Just as the crowd settled into their seats in the social hall, David watched as someone attempted to carry in a large platter through the social hall’s doorway. 

Colleen.

He half arose from his seat to watch her struggle to carry a gingerbread house, quickly realizing she had actually fashioned a breathtaking gingerbread temple, complete with colorful candy decorations as well as an elegant icing landscape, showcasing Florida’s palm trees and flamingos. 

As she walked past temple members who loudly clapped their approval, she smiled, tucking a lock of her red hair behind one ear. David was charmed to see her blush from the crowd’s approbation of her work.

“I see we have our first auction item from the Birnbaum Bakery, a replica of our own Temple Beth El,” called the Rabbi cheerfully. “I’ll start the bidding at, let’s say, twenty-five dollars? Anyone?”

“Twenty five dollars,” called out a voice to David’s right.

“Thirty! Thirty dollars!” responded another voice on David’s left. 

“Thirty five,” came a voice from somewhere behind him. 

David looked at Colleen. She smiled and shrugged, a wordless conversation that was more satisfying to David than any actual conversation he’d had with anyone else. For as long back as he could remember. 

“Do I hear forty dollars?” asked the Rabbi, scanning the crowd. 

Without thinking, David called out “$1,900.00!” 

The crowd cheered as the Irish pastry chef carefully walked over to the Jewish baker, rewarding him with the prize he’d waited his whole life to buy. 


December 08, 2020 19:27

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38 comments

A.G. Scott
04:55 Dec 09, 2020

Hi! This was very sweet and I loved reading all the terminology (which was foreign to me). Particularly pleasing were the descriptions of food... I could read a whole book full of food descriptions (maybe not, maybe I'd eat the book itself). Only suggestion: It feels a little over the top for him to bid $1900... both because his bakery is on 'shaky financial ground' and because throwing money at a girl doesn't feel like like an especially good or even appropriate tactic. In my opinion, a simple raise of the hand (i.e. bidding $40) and an...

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Deidra Lovegren
10:25 Dec 09, 2020

Oh let the man have his grand gesture. At 45 he doesn’t have a lot of plays left in the playbook. It’s also a homage to the Grinch who stole Christmas and his father who was so generous 😀❤️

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Scout Tahoe
13:38 Dec 10, 2020

Ah, love this. So well written as always. There are many things that go unsaid but we just know they’re there. Like the kiss. I can’t *wait* for part 2... 😏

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Deidra Lovegren
15:00 Dec 10, 2020

Oh, this is a love affair for the ages. The kiss will be a long time coming, but he'll eventually take her in his strong bread-kneading arms and kiss her with full purpose of heart. A toe curling kiss.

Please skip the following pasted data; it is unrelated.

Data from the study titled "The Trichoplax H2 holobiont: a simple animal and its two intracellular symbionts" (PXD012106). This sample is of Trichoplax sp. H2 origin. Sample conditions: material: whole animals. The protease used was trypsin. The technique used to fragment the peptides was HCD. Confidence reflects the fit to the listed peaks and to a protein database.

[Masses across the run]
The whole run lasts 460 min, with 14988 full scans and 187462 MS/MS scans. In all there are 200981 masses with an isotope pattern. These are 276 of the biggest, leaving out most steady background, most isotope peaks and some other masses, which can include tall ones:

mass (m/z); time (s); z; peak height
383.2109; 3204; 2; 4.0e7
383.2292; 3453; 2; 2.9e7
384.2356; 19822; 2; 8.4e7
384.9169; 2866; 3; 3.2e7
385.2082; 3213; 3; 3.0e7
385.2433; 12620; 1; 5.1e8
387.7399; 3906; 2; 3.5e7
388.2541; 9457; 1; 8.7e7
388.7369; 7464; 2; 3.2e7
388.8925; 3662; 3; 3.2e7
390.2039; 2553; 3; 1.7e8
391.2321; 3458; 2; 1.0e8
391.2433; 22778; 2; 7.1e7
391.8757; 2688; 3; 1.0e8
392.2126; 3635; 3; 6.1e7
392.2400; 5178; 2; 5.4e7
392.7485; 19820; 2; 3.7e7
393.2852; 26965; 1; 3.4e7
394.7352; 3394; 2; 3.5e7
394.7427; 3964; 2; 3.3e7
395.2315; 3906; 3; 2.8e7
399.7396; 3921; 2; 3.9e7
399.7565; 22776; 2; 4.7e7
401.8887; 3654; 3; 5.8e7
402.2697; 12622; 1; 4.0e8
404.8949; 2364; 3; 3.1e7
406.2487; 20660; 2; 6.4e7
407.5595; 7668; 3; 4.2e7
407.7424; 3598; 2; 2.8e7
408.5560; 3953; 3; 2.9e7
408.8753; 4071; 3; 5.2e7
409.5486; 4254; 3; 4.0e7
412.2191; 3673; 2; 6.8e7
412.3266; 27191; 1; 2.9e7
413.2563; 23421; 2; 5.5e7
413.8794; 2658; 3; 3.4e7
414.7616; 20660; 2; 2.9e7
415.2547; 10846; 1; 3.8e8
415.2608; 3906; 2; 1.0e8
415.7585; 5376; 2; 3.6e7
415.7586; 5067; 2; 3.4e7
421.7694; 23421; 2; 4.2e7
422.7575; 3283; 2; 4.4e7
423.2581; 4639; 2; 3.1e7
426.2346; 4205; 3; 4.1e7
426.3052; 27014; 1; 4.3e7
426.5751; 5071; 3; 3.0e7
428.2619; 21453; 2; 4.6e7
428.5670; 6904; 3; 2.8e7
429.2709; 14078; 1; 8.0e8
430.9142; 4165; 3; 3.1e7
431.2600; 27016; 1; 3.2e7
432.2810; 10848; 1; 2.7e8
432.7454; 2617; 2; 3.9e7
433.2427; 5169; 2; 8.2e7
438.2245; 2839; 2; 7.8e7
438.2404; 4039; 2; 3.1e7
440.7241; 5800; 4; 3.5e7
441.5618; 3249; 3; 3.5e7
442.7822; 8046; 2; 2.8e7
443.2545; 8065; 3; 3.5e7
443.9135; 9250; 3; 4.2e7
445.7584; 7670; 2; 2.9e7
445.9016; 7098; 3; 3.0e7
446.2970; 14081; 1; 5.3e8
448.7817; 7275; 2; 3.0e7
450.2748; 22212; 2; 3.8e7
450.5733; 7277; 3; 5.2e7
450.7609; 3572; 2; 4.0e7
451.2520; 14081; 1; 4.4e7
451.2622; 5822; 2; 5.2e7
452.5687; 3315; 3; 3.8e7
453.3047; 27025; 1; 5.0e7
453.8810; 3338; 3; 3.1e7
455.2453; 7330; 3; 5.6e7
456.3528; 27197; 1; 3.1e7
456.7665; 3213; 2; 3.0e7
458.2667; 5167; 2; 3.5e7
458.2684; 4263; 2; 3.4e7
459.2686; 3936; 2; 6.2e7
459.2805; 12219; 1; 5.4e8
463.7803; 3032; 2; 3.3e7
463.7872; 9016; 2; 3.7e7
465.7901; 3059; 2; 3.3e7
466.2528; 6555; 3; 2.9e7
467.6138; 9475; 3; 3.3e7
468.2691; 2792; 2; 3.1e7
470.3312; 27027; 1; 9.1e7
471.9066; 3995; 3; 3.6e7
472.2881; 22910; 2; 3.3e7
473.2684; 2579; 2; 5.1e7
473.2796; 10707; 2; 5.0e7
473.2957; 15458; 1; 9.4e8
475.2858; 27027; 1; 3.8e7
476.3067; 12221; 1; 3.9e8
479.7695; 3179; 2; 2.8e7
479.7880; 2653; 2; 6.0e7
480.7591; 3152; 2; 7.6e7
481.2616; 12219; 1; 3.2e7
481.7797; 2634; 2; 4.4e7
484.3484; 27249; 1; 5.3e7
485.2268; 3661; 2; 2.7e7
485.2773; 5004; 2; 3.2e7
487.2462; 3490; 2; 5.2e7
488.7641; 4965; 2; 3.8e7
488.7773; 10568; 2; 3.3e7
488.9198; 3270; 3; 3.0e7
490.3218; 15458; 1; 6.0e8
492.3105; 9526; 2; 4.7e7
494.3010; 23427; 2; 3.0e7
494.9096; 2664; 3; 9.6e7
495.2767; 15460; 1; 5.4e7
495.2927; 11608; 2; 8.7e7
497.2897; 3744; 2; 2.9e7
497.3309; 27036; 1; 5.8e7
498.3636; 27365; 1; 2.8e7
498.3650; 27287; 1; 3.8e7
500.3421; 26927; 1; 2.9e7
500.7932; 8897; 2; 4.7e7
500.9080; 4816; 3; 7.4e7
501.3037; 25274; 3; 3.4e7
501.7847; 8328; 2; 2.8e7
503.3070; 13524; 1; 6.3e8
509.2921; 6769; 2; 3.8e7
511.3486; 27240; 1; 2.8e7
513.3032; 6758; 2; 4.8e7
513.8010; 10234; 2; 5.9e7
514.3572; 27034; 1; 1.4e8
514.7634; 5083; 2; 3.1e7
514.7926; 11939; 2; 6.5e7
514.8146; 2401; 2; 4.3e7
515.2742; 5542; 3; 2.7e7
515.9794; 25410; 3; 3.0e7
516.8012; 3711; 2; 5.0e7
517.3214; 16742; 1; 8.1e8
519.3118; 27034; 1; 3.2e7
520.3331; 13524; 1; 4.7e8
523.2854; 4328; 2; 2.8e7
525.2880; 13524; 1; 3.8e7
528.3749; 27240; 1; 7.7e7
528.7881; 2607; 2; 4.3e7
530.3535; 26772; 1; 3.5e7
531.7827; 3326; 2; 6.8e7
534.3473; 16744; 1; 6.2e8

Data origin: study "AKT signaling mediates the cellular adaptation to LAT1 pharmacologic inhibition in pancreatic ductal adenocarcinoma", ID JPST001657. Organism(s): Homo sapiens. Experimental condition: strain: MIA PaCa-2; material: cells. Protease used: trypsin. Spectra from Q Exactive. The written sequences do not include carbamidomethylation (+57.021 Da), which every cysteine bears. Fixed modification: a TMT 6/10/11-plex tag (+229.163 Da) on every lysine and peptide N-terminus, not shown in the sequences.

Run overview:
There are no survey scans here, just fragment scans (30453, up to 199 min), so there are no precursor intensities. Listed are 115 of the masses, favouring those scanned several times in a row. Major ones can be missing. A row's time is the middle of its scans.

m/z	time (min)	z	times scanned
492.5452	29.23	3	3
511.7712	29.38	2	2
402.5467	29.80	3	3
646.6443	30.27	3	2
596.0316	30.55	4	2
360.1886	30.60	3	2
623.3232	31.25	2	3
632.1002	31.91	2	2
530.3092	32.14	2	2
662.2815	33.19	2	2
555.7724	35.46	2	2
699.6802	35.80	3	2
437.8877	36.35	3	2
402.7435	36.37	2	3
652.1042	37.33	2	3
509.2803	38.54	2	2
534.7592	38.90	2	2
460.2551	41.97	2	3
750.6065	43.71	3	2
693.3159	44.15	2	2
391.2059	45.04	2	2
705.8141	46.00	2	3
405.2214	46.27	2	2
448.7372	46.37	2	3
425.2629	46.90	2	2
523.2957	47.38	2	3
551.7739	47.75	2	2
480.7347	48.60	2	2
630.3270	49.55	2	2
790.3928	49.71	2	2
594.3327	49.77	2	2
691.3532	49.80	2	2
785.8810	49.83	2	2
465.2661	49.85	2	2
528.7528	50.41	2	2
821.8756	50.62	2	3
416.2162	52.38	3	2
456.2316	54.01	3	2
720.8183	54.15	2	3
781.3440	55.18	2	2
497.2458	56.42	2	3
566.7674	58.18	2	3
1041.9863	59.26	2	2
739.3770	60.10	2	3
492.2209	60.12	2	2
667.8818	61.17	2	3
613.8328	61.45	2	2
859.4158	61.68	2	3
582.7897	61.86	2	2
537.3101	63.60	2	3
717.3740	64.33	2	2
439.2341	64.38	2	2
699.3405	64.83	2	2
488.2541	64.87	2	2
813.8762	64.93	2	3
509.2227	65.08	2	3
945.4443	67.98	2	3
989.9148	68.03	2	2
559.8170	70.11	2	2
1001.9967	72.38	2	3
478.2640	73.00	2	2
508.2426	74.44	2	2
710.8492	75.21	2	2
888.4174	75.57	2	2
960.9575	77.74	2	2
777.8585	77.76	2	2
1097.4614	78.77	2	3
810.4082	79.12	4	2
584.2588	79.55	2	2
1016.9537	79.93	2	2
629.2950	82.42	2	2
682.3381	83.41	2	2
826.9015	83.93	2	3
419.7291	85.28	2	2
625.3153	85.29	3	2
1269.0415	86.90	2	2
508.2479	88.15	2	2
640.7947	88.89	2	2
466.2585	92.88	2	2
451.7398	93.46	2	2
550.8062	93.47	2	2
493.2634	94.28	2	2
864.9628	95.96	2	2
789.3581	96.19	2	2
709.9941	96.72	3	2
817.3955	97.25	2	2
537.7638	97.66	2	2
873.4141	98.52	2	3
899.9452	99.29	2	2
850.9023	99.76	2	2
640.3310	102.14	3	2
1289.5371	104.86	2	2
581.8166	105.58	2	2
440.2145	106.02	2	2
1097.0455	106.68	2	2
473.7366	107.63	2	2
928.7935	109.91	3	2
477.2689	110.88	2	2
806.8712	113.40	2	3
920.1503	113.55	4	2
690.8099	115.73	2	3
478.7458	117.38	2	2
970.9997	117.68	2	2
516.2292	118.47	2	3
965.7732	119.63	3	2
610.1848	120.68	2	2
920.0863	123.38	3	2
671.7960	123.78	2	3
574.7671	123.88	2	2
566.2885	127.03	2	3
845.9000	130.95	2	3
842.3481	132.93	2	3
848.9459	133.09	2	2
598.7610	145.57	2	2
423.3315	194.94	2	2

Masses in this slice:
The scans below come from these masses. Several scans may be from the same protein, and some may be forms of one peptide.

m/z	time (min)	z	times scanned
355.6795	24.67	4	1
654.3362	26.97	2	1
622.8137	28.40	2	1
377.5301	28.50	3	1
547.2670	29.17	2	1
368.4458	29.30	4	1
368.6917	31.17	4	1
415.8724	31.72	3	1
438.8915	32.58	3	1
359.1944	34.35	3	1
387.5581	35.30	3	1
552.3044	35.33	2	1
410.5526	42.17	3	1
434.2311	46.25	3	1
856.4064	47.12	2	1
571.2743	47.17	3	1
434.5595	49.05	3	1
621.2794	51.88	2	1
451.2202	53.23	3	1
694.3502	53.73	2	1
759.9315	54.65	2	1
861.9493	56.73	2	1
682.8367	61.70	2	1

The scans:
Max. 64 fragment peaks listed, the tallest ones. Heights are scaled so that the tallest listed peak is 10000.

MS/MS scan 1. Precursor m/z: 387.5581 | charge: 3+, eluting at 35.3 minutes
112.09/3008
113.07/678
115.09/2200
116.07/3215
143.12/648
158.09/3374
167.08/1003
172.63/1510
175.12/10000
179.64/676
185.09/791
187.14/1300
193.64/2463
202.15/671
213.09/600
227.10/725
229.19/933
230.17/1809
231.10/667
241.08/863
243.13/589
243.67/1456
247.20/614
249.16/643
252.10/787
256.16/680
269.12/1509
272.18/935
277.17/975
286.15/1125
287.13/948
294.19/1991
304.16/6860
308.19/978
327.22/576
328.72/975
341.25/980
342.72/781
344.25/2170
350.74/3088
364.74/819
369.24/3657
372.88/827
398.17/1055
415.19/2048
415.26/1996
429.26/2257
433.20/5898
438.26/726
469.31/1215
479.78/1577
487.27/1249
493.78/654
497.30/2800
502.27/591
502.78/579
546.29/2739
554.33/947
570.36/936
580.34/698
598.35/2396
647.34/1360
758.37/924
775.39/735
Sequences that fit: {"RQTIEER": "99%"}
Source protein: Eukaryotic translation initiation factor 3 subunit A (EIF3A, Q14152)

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Scout Tahoe
15:08 Dec 10, 2020

No, not a *toe curling* kiss! I heard those can crush faces with the pressure. But I can't wait...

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Deidra Lovegren
15:20 Dec 10, 2020

Whoever is doing THAT is doing it wrong and shouldn't be allowed around people...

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Scout Tahoe
15:27 Dec 10, 2020

Contacting security immediately, miss--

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Black Raven
13:20 Dec 09, 2020

Did they kiss? Or did she just give him the candy temple? I really hope they kissed. It's really good. Maybe you should do a part 2. I would love to see how their relationship would flow. Also, the guy is crazy giving away that amount of money though I also think that if it was less it wouldn't have as much impact. Great story.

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Deidra Lovegren
15:20 Dec 09, 2020

Oh, they will definitely kiss, Black Raven. Just later, probably in the back of his store. They'll eventually merge their talents together to make one amazing bakery, with excellent bagels as well as pastries :) The $1900 will be a great origin story they will tell others of "How They Met." Why wouldn't he give a month's wages to impress the girl of his dreams?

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Zilla Babbitt
19:36 Dec 08, 2020

Ah-h, this is so unique. I am considering using this prompt for my next one. You've done it so well. Religion in your stories is very diverse, just in the past handful. "Innocence Lost" and this one. It's romantic without the two characters show signs of falling in love. "artfully brading the dough" is I'm sure intended to be "braiding." You know I'm into the story when I start to catch typos. I caught a typo in Your Poor Rick, so... I don't feel good ending a comment without harder critique, but the story's too good. Keep it up!.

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Deidra Lovegren
19:42 Dec 08, 2020

PLEASE catch those typos. I depend on you :) How do you crank out so many good stories each week? One is about all I can do, and a lot of them are sad creatures! Thanks for your continued support and superior proofreading skills.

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Deidra Lovegren
19:44 Dec 08, 2020

. . . and religion is endlessly fascinating to me. :)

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Zilla Babbitt
20:39 Dec 13, 2020

This is sort of random, but Thom got a review of his "Silence" story. Thought you should know, since you commented and liked that one. It was a very detailed review too. Deserved for sure. I'll link it in case you want to read it: reedsy.com/discovery/post/a915878bad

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Deidra Lovegren
20:49 Dec 13, 2020

Go Thom! That particular story was very good. Who is AKEarle?